Whilst I enjoyed the Nordic Roaster Forum lectures, Aaron Davis’ was the highlight for me. I regretted missing his lecture at Symposium in Boston and was so pleased to have another opportunity listen to him this year.
He is a Botanist and scientist at Kew Gardens. His discussion was about Coffee or the Coffea genus to be exact. The lecture discussed the wild species of Coffee and started out with Arabica. All speciality coffee comes from a varietal of Arabica. The DNA of Arabica was explained. Imagine that we Specialty Coffee people obsess over 1 of 124 species that exist in the world. Robusta is the other species that is consumed, and beyond these two there are 122 species out there that the world hasn’t explored.
Of the 124 species out there, Aaron’s discovered 21 of them! He mentioned that some of them wouldn’t really provide an alternative to Arabica as they were undrinkable.
- Arabusta-Fragrance of washed coffee with a possible defect yet has a sweet aroma. Inconsistent cups. One cup tastes like a salty Arabica and the other cup tastes like a Robusta
- Batian– Sweet cherry almond
- SL 28/SL34-tainted cup. Fragrance is similar to hairspray yet the aroma is sweet, and it tastes juicy with apricot notes
- Ruiro II, Kenya-Fragrance reminds me of that of a Brazilian Hair treatment (chemicals to straighten your hair), flat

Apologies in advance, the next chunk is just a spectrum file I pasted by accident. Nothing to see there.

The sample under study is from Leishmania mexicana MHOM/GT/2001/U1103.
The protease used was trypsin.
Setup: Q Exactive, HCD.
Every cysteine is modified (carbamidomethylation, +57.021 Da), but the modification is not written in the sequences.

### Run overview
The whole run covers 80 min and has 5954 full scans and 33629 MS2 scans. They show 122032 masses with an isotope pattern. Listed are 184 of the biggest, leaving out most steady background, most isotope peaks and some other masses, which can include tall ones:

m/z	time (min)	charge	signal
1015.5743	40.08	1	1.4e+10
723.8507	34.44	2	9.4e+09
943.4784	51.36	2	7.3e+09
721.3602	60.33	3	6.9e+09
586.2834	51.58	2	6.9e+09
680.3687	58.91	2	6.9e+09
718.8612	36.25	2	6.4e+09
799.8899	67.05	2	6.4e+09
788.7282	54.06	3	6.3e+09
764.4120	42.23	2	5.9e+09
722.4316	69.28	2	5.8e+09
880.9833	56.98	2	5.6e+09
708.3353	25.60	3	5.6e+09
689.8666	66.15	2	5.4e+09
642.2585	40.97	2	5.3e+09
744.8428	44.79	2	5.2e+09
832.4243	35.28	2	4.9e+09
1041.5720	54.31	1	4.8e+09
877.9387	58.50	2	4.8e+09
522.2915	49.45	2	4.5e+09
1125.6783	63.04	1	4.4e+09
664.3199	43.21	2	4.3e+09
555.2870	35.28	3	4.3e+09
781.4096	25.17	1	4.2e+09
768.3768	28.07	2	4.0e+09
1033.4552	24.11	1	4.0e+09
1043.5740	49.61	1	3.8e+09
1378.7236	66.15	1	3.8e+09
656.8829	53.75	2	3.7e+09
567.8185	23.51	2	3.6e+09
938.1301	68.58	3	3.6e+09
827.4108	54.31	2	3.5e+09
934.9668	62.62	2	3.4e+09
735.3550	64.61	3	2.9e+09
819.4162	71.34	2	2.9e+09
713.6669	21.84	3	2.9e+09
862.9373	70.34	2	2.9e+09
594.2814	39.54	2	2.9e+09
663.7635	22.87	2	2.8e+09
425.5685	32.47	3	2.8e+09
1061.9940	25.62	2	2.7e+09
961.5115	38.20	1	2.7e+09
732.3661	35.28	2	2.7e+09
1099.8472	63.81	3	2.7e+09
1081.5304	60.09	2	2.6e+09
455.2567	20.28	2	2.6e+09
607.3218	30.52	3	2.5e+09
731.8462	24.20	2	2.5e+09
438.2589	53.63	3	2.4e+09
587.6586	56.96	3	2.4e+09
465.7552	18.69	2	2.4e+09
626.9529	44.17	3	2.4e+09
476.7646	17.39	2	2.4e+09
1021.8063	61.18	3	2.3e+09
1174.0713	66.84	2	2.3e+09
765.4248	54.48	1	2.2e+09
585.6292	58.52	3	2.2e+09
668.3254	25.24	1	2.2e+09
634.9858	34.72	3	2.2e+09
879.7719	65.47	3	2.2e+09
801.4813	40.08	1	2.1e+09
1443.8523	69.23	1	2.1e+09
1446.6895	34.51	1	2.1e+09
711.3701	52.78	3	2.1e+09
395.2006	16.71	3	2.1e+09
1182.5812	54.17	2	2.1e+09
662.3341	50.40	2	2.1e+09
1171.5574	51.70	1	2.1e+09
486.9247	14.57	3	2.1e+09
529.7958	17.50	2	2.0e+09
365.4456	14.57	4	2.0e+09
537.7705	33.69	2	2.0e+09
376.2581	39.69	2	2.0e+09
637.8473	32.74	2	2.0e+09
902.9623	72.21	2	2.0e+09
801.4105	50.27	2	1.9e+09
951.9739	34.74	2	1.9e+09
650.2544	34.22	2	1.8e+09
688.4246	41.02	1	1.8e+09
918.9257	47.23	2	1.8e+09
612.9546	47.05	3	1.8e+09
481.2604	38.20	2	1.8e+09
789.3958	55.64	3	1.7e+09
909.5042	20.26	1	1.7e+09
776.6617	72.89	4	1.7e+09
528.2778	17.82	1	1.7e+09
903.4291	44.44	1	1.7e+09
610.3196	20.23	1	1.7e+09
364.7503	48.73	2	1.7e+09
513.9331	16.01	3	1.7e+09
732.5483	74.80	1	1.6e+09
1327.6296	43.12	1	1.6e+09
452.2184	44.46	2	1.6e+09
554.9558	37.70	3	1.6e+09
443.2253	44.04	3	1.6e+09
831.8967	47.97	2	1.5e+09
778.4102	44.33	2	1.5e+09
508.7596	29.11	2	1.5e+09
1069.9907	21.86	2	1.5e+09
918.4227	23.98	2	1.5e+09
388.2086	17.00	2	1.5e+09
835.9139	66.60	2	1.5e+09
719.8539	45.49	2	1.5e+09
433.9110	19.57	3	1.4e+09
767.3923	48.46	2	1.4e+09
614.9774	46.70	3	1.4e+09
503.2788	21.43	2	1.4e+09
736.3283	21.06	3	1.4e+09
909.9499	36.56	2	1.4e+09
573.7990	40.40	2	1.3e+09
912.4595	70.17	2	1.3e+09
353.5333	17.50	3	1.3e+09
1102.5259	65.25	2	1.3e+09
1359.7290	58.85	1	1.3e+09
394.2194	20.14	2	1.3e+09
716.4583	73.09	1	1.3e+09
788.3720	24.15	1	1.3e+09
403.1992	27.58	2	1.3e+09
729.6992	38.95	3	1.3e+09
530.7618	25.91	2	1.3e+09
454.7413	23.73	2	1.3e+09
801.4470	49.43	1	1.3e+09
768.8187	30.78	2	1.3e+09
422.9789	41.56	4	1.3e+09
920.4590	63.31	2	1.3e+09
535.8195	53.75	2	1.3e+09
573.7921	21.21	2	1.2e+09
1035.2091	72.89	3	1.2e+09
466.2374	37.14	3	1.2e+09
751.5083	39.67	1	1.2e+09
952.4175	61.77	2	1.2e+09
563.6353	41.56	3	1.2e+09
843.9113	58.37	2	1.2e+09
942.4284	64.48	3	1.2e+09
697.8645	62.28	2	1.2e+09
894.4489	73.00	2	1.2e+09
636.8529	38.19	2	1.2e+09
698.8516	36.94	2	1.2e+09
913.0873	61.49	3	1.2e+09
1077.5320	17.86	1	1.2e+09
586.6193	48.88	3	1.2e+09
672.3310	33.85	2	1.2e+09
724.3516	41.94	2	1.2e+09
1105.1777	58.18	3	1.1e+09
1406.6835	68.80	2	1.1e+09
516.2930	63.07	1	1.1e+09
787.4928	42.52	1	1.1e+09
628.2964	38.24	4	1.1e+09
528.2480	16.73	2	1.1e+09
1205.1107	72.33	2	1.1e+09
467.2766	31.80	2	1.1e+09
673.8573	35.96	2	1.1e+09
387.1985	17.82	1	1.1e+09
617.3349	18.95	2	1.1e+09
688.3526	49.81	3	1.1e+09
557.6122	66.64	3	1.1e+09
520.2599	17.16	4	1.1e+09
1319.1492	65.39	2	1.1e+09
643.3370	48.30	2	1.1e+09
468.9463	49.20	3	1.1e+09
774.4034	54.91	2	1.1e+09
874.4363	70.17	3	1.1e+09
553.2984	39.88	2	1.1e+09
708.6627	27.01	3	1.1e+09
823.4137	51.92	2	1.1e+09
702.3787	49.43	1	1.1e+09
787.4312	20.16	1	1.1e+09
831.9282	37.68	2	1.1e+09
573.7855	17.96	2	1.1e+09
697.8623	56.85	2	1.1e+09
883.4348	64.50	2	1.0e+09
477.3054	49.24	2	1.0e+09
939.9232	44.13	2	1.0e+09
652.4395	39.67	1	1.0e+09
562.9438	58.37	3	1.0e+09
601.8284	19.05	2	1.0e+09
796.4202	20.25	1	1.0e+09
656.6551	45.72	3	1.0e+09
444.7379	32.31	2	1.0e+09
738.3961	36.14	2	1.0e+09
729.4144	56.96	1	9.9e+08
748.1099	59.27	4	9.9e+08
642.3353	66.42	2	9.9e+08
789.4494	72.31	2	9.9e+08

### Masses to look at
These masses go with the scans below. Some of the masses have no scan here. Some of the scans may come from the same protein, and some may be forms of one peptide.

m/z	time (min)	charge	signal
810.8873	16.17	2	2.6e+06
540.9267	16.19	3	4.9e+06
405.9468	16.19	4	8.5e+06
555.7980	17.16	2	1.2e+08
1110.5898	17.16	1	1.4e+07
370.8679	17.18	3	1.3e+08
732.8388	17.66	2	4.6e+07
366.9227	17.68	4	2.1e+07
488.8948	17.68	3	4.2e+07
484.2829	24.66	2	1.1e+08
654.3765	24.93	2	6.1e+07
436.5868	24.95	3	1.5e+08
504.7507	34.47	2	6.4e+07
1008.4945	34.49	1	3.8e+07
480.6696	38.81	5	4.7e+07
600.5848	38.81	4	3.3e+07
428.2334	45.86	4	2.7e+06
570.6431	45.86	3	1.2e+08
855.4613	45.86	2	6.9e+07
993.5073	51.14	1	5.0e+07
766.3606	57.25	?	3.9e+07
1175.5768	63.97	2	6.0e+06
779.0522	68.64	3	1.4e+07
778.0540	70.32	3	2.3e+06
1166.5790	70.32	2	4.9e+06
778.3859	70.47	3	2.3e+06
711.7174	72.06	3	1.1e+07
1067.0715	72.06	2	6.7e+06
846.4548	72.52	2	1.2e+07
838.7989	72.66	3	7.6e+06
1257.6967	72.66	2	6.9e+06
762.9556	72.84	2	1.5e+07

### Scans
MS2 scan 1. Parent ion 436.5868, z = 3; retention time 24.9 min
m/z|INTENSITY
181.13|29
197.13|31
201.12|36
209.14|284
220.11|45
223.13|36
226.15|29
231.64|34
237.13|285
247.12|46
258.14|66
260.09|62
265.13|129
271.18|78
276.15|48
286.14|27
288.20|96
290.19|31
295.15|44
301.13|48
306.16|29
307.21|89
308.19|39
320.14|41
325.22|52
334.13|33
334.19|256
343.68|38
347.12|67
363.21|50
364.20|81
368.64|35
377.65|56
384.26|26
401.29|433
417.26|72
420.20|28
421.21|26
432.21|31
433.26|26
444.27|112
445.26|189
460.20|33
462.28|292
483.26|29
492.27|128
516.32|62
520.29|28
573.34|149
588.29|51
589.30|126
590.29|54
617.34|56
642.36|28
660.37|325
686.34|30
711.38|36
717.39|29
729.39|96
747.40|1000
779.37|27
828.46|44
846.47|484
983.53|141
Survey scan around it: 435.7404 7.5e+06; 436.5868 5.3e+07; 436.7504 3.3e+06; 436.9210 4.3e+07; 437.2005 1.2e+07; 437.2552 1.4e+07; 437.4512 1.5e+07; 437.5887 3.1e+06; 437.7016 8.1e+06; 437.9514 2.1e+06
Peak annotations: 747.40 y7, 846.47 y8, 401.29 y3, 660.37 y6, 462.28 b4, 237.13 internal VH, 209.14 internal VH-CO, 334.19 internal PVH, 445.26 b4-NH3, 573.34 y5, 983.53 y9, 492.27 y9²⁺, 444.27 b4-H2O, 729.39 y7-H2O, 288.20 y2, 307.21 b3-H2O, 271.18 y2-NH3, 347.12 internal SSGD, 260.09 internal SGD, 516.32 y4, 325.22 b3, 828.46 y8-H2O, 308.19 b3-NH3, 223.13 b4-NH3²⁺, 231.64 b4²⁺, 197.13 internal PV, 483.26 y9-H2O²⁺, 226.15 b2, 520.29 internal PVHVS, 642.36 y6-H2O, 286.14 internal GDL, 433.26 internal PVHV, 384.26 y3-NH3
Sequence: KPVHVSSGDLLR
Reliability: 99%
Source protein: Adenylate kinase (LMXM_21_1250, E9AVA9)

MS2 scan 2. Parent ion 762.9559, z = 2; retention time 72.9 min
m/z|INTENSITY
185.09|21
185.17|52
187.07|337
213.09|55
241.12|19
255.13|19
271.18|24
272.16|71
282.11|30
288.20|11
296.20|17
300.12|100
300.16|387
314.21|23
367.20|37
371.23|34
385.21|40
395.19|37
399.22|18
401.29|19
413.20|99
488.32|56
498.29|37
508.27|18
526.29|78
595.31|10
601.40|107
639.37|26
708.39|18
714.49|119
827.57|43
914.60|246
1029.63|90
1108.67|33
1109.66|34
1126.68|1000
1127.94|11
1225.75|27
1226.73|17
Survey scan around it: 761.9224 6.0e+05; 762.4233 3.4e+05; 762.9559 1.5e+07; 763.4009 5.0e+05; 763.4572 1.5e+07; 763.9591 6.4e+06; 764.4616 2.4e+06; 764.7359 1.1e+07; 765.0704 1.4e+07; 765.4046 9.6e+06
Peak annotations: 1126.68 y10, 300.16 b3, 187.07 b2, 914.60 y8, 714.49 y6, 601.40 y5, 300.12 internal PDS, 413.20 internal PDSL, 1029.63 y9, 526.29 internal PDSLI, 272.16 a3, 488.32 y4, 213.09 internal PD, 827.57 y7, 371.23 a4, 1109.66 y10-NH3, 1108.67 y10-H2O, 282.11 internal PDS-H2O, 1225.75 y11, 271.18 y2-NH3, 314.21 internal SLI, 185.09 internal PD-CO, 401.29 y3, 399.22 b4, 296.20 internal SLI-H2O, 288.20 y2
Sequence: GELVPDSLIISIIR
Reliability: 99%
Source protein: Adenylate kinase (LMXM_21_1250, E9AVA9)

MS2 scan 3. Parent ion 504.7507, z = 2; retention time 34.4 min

- Caturra– Citrus acidity, juicy, thin body, slightly unpleasant aftertaste
- Castillo, Colombia-Fruity pebbles cereal, reminds me of the Geisha from Panamanian farmer I received this year
- Bourbon- Pointu/Laurina, Brazil– Juicy, leather
- Congusta-Ashy, rough, flat, reminds me of horchata powder, Robusta like
- Robusta, Rwanda– reminds me of one of the disgusting protein powders I’ve had
- S 274 Robusta– Chalky fragrance, definitely a Robusta
- Sln5 from India-in the fragrance I picked up the similar sweetness that you get from a pure Bourbon
Aaron mentioned that the current issues with leaf rusts have actually been prevented in other crops. Other genus such as tomatoes have eliminated susceptibility of leaf rust completely. The World Coffee Research is the only entity that is initiating sizable research and it is perhaps 30 years behind other crops.
On the topic of plagues, Aaron shared the details of how Sri Lanka (Ceylon) transitioned from a coffee to tea producing country. Leaf rust wiped out the entire coffee production in the country. It was only because the country suffered a complete devastation that farmers turned to tea.
I was so moved by his lecture that I’m thinking about making a fan club for coffee scientists.
Whose with me?